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One-Season TV Shows That Starred Popular Actors

Over the years, there's been a bounty of television shows that got canceled after just one season. Due to low ratings or controversy behind the scenes, some series just fail to stick it out, which is a shame because sometimes there's real talent associated with these shows. 

Many programs will bring on established actors to lure people in. Other times, they find talented actors who go on to be in bigger and better things. In hindsight, it can be a tad disconcerting to see a major actor who's now in blockbuster films play some dopey teenager on a '90s sitcom. 

The good part is that you can binge-watch these shows in an afternoon if you wanted because there just aren't that many episodes, and you can see some famous faces in a very different context. From well-known stars to up-and-coming celebrities, here are TV shows starring popular actors that only managed to last for a single season.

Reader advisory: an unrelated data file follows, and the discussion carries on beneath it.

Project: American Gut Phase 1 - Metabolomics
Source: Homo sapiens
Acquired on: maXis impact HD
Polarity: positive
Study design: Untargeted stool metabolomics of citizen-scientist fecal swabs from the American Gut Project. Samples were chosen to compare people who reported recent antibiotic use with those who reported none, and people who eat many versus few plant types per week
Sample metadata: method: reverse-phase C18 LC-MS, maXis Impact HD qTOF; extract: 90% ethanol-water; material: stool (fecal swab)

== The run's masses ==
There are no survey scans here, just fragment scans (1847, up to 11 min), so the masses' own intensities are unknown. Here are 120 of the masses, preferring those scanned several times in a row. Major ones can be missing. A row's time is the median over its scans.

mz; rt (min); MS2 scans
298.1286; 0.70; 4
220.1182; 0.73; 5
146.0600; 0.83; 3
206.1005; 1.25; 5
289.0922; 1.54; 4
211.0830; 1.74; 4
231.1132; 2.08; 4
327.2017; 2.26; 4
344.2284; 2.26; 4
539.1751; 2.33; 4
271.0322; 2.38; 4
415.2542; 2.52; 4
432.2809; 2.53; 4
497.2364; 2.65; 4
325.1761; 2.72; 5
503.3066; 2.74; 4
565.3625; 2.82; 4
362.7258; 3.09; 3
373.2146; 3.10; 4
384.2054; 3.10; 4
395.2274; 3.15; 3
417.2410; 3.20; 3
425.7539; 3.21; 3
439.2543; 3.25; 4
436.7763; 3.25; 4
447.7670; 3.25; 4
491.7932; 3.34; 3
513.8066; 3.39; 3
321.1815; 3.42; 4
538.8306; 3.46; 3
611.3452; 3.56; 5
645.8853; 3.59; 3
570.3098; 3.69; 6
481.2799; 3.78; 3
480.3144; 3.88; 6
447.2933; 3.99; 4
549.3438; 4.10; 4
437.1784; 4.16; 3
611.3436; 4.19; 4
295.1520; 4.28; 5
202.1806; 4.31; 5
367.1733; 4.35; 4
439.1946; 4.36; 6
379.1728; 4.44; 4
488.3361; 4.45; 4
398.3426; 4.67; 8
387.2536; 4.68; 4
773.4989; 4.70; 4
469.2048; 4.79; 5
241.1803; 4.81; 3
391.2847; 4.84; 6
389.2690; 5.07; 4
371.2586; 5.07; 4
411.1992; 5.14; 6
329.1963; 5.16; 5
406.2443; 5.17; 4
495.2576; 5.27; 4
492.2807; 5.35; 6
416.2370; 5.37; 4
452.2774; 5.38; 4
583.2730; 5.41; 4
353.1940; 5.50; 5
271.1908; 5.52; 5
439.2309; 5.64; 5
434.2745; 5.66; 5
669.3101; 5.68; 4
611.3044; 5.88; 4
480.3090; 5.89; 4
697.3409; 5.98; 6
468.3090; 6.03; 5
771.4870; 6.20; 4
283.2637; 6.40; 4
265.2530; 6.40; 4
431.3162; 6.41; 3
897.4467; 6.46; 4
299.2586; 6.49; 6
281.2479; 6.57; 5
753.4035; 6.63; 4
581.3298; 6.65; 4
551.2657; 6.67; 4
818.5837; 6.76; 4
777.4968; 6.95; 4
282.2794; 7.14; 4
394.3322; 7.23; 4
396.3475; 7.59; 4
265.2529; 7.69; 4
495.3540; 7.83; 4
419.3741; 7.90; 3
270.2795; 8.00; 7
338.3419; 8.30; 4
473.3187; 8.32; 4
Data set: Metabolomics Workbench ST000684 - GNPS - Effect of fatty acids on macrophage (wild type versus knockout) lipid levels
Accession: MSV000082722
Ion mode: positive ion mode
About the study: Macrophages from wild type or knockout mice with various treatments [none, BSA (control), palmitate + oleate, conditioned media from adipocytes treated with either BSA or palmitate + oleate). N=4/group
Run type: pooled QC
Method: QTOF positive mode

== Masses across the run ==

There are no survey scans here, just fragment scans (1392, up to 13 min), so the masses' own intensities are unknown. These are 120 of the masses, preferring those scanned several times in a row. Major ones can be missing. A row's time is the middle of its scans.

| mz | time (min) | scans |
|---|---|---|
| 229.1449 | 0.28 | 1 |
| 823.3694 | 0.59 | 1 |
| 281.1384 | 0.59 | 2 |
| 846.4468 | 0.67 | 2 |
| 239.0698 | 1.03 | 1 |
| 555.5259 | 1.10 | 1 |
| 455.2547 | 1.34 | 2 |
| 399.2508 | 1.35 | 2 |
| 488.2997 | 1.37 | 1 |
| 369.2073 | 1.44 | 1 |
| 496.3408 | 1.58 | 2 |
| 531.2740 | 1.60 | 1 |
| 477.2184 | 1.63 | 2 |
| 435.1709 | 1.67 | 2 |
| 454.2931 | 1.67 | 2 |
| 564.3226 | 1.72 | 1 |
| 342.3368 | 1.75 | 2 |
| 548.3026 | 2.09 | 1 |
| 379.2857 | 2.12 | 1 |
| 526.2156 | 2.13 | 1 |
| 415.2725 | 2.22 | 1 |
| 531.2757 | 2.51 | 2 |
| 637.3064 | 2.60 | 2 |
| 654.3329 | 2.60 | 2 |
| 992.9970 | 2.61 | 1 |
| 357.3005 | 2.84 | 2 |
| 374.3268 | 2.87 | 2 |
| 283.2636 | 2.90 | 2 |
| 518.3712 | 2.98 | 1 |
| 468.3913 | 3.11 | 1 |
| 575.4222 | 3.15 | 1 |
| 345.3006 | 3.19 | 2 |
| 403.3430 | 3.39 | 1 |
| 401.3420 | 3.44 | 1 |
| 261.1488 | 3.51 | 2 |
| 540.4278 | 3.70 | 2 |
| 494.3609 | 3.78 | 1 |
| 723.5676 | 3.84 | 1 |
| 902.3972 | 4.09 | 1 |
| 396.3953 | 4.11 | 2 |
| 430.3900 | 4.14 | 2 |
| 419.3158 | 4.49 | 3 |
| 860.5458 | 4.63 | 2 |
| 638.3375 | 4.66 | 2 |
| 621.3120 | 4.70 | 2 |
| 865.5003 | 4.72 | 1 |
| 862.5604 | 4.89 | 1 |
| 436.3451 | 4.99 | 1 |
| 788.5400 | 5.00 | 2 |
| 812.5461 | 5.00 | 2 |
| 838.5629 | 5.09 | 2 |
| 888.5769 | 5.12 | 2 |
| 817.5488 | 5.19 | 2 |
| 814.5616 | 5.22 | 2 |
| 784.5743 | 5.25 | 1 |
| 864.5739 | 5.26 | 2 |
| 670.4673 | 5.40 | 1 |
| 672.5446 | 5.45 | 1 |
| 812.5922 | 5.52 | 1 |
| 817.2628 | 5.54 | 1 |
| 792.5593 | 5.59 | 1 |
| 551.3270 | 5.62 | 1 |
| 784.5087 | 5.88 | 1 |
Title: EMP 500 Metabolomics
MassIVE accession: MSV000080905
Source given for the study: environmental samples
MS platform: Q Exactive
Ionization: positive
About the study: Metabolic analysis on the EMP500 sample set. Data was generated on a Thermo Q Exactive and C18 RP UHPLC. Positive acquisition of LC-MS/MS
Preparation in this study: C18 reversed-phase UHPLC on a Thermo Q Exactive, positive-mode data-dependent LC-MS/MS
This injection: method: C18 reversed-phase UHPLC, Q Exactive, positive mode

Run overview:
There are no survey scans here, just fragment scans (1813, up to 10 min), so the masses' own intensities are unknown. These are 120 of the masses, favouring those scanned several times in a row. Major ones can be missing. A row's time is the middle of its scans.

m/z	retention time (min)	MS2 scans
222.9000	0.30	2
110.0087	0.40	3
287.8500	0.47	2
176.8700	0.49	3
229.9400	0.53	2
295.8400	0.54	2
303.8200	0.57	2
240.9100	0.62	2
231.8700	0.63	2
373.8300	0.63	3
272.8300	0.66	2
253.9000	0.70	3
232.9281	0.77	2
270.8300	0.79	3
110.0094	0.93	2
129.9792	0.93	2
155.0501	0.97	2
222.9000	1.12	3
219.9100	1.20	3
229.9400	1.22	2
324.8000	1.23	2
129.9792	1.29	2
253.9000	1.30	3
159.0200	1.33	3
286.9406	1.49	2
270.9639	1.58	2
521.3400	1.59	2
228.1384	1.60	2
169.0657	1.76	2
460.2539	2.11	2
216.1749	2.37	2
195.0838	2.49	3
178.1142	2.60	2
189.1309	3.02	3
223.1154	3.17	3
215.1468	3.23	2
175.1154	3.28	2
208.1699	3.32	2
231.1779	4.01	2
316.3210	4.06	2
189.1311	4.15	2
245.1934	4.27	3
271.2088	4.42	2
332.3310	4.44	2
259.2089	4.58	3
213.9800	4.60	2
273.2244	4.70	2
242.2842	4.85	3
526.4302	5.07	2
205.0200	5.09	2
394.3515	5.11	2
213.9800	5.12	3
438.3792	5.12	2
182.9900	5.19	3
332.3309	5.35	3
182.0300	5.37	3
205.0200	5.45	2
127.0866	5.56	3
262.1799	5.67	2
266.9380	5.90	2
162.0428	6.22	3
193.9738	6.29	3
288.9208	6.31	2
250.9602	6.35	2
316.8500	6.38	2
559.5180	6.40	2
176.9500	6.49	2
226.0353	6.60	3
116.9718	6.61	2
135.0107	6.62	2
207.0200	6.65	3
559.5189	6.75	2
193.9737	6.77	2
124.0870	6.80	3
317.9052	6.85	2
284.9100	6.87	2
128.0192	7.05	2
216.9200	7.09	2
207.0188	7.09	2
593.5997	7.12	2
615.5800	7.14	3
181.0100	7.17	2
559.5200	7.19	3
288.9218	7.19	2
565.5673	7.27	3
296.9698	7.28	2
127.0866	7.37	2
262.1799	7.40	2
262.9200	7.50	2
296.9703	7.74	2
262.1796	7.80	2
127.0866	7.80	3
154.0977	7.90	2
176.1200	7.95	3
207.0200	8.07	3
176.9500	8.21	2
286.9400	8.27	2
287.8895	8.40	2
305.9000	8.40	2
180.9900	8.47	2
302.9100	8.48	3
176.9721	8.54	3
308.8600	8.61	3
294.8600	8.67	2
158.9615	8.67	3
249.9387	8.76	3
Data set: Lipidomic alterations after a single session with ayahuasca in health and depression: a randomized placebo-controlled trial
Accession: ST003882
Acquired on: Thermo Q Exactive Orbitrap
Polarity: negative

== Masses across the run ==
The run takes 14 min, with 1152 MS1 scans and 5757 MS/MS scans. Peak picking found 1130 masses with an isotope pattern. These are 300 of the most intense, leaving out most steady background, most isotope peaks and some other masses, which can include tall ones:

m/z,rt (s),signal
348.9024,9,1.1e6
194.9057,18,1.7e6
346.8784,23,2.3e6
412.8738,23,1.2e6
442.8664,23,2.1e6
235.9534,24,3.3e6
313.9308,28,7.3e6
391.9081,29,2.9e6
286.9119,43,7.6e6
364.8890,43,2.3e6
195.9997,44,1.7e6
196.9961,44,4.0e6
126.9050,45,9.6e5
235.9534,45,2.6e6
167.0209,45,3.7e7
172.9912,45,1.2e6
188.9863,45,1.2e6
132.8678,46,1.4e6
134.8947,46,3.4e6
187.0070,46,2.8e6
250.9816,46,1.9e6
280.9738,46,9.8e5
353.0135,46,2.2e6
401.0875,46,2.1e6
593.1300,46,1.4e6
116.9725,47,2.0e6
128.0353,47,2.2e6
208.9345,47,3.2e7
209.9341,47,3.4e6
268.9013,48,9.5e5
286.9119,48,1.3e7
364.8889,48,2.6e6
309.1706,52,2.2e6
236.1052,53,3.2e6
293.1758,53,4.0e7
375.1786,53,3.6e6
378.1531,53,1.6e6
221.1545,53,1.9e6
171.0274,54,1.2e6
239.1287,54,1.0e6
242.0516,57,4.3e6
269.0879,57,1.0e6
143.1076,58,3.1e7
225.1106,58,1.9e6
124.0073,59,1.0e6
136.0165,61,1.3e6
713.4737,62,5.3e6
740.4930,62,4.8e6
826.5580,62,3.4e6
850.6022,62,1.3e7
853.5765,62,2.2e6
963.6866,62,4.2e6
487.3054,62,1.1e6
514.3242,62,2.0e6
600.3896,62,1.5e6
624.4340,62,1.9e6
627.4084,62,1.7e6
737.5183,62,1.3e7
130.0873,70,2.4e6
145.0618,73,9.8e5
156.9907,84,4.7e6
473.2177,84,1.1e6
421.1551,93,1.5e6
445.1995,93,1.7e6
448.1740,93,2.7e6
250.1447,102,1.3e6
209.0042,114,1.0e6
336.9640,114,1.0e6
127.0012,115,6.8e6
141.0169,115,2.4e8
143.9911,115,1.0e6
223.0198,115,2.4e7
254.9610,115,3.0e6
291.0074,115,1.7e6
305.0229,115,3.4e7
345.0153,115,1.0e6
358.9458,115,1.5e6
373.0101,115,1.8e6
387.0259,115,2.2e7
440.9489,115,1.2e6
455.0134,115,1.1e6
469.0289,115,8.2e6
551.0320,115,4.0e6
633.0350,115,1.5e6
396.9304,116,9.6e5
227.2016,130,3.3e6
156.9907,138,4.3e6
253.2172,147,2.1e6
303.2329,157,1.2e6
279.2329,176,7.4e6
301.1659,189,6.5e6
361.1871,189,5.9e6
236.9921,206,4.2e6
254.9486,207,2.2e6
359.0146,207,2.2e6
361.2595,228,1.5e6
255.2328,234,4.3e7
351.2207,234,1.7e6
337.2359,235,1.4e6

Firefly introduced Nathan Fillion to nerd culture

For true science fiction aficionados, Firefly was an utter masterpiece from the mind of Joss Whedon. It was basically a Western set in space, filled with all of the quippy dialogue you could hope for from a Whedon project. To this day, fans still bemoan the fact that the show only got one season.

The reason for the cancellation was due to low ratings. While critics loved Firefly and the show had a passionate fan base, it simply wasn't large enough to prevent it from getting the ax. This was all in spite of Nathan Fillion having the lead role. Granted, he wasn't a huge star at the time. His previous big role was on the show Two Guys and a Girl, and he also had a part in Steven Spielberg's Saving Private Ryan. Still, the man was gorram charismatic in Firefly, and this outer space series set him up for future fame.

Since then, he's gone on to have prominent roles in various TV shows, including CastleThe Rookie, and Big Mouth. Through it all, he's become one of the most universally loved actors in nerd culture, thanks in large part to the sci-fi show where he really got his big break. 

Jennifer Aniston starred in the TV version of Ferris Bueller